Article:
I have received *several* emails since news of the GoDaddy attack yesterday from vendors trying to use fear to sell products or services. One of the biggest tools that they have used is claiming that a ‘hacker’ hacked GoDaddy and took the site down. The story that I have seen in each of these stories was that an ‘evil hacker’ broke into GoDaddy’s servers and ‘did bad things’. Immediately following is typically some product or service that the vendor has that can protect potential victims from the same fate. Every one of these email warnings that I have seen to date has been snake oil, nothing more. It’s important to understand what most likely happened and learn a lesson from that.
What we know so far is:
- Yesterday, at approximately 2:30PM EST, the GoDaddy network (apparently including DNS, web hosting and email hosting) was subjected to a DDoS (distributed denial of service) style attack that took the affected services offline.
- Per GoDaddy, no sensitive information was disclosed, meaning that there likely *was not* a breach but simply an attack against the network.
- The network began returning to life at approximately 6:45PM EST.
What we can guess:
- The attack was likely made possible through the use of thousands of virus infected workstations participating in one or several botnets.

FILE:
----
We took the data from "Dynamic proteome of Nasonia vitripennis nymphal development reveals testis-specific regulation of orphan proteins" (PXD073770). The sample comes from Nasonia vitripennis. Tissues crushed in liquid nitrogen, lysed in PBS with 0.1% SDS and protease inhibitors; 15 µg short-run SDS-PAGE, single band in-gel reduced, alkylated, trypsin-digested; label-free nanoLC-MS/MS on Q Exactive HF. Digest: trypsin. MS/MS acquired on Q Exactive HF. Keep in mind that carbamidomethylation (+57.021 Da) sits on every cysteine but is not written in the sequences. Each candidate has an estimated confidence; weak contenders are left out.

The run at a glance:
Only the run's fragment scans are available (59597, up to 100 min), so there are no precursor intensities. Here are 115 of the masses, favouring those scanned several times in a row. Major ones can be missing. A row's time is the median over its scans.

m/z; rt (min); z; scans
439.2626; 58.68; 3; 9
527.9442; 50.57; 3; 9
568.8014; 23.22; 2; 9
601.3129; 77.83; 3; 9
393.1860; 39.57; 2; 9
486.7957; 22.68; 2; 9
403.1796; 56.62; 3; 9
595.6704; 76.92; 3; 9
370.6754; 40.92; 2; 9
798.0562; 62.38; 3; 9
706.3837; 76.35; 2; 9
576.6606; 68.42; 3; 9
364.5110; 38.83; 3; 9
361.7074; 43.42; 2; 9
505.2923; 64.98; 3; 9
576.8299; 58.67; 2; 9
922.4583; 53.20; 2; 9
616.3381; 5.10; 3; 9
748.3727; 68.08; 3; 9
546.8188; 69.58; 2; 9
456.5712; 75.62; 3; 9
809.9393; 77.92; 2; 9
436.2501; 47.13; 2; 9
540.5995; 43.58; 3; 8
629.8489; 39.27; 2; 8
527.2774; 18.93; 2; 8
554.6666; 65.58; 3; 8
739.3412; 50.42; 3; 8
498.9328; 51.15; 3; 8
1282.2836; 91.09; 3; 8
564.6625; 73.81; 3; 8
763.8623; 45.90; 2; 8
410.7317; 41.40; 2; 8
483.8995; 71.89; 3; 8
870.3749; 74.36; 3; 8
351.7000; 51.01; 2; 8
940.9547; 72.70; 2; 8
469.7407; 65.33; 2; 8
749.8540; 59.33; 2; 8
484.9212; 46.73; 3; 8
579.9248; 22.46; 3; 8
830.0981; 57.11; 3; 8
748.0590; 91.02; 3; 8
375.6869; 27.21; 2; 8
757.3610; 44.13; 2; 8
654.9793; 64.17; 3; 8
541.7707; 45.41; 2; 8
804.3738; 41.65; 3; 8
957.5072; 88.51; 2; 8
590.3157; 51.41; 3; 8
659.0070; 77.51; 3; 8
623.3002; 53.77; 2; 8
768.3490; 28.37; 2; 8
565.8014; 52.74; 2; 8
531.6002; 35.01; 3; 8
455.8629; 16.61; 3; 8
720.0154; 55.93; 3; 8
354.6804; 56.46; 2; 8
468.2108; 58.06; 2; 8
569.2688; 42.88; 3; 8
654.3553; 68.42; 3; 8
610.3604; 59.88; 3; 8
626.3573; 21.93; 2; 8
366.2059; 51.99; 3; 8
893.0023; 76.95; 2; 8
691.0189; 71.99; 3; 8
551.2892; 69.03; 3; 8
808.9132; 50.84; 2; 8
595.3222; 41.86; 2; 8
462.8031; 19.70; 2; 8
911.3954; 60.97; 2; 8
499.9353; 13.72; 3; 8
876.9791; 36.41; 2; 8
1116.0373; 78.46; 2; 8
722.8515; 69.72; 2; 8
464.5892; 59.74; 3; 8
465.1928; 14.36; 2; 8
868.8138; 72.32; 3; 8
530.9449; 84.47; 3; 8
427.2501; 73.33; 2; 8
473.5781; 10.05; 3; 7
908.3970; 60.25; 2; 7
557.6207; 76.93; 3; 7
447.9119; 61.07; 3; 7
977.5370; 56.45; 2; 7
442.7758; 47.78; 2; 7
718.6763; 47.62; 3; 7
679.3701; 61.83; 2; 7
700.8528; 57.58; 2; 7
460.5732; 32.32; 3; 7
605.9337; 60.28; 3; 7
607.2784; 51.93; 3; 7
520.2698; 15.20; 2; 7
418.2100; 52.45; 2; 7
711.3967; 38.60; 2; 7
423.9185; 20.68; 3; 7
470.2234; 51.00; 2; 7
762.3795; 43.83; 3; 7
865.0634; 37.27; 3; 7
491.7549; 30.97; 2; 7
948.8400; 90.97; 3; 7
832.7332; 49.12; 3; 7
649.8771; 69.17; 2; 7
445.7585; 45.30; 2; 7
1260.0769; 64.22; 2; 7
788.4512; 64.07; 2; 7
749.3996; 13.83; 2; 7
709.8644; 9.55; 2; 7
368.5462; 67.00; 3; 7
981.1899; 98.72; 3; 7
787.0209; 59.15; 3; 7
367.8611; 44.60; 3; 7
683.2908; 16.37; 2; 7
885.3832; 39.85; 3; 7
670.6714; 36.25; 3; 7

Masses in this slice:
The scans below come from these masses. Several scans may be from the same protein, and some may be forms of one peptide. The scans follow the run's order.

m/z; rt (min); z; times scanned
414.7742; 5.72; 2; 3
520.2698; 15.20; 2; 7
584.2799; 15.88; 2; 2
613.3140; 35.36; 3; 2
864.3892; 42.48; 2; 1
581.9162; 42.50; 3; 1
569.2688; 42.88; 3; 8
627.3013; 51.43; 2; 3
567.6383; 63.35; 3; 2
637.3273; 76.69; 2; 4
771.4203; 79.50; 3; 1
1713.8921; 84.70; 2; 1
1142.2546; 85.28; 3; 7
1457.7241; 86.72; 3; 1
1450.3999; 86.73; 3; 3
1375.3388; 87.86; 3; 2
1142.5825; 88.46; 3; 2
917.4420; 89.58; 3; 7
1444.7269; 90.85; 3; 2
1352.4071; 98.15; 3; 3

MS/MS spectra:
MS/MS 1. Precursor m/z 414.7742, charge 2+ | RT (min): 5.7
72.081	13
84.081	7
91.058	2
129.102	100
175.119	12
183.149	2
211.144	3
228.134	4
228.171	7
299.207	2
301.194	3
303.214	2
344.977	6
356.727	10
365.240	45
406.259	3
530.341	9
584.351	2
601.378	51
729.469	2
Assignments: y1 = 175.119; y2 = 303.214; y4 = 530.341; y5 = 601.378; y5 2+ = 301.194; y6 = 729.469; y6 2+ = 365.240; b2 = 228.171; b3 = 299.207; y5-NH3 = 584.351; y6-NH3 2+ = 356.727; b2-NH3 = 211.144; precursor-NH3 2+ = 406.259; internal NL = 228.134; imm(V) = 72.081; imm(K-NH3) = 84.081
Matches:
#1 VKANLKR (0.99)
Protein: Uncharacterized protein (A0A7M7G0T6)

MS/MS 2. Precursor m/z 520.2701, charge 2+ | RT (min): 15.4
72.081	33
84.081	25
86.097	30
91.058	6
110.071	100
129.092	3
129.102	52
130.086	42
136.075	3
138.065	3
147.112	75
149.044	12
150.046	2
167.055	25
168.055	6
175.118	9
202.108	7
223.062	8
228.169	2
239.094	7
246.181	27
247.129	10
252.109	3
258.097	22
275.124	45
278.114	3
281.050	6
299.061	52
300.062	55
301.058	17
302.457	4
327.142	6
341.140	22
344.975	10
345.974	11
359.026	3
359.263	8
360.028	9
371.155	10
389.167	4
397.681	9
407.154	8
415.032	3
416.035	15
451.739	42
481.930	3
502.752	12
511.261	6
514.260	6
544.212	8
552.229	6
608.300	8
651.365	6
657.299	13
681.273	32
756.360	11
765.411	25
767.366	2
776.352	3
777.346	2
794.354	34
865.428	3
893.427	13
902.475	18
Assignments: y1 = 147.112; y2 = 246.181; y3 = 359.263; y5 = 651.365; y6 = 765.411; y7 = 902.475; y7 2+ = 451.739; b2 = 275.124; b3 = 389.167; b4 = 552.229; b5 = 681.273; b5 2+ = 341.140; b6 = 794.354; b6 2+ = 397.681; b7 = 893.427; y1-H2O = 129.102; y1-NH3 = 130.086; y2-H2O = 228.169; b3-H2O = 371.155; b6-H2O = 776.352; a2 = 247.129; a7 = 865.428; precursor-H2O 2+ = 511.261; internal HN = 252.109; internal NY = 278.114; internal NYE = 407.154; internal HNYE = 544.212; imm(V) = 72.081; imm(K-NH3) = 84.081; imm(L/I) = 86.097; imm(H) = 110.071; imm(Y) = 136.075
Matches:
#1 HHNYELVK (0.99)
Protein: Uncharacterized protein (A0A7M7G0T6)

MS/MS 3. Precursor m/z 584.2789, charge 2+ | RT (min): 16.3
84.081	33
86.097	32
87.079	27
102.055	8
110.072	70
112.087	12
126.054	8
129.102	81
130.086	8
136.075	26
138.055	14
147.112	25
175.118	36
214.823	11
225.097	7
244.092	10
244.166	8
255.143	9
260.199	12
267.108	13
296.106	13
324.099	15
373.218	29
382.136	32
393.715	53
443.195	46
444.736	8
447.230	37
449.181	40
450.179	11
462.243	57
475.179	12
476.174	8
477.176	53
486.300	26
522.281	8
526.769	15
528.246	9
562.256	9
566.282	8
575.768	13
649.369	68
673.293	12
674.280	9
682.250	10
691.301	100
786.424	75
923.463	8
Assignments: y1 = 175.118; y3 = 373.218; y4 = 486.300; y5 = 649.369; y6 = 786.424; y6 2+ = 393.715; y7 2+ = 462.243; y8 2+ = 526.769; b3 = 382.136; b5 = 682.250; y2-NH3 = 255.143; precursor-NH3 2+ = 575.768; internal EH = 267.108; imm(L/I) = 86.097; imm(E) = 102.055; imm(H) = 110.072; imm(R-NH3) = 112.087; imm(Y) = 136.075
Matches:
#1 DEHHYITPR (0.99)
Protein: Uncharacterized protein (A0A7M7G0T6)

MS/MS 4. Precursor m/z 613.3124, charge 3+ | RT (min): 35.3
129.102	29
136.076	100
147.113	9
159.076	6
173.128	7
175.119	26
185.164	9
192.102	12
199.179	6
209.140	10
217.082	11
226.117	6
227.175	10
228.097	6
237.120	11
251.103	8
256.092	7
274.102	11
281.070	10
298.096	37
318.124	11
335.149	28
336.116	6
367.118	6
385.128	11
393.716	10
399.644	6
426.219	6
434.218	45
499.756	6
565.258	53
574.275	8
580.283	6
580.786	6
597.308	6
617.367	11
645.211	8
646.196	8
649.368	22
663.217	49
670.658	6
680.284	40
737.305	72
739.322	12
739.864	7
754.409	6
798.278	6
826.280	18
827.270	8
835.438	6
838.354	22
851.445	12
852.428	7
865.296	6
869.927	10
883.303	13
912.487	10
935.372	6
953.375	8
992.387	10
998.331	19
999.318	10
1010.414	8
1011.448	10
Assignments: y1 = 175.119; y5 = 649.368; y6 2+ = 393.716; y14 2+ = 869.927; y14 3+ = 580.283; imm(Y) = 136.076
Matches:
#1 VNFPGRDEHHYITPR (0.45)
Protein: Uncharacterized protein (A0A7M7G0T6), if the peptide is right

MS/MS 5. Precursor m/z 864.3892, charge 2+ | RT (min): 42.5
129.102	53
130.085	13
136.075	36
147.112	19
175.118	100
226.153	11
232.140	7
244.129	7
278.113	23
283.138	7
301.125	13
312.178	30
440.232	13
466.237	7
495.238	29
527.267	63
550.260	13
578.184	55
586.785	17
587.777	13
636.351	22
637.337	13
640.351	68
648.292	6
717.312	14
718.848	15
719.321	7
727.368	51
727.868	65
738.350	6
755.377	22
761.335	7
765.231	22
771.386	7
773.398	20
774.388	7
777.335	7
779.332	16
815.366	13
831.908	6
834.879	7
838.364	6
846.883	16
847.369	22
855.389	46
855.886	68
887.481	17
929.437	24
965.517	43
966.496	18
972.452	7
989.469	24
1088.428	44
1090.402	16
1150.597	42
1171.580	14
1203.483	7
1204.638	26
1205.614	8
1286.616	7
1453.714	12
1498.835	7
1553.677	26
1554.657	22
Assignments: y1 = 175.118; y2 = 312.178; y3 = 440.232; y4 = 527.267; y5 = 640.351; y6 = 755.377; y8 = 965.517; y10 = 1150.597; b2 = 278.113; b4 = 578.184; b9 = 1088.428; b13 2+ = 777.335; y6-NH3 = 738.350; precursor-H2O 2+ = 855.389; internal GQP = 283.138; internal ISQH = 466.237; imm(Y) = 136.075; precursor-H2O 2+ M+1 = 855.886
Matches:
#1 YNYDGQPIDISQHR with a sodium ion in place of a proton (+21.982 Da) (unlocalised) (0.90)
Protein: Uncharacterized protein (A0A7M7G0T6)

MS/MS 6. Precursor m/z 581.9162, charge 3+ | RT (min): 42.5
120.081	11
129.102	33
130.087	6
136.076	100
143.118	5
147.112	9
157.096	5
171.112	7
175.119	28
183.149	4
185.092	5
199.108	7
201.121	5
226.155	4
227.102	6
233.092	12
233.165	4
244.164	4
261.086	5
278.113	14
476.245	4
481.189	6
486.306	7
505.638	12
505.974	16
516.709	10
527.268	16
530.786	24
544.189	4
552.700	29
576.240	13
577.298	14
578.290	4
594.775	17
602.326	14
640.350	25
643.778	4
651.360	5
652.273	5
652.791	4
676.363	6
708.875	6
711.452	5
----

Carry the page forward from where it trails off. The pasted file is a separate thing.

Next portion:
- The ‘hactivist’ group Anonymous has claimed responsibility for the attack but, to my knowledge, this has not been confirmed.
- Additional details are available on several news sites like ZD Net, C|Net, The Register and others.
GoDaddy has posted a notice that they will be providing additional details on the outage within 24 hours (likely, after an extensive internal post-mortem) that should clear the air. I don’t suspect anything earth shattering (likely, something like ‘we got hit with a DDoS and were able to recover, we apologize for the inconvenience’) but will post again if that’s not the case. I just wanted to make sure that we had done all that we could to keep you in the loop on what was going on so that you didn’t fall for any of the inevitable spear-phishing attacks that will no doubt result from this.
Nathan J. Underwood Cyber Tech Cafe, LLC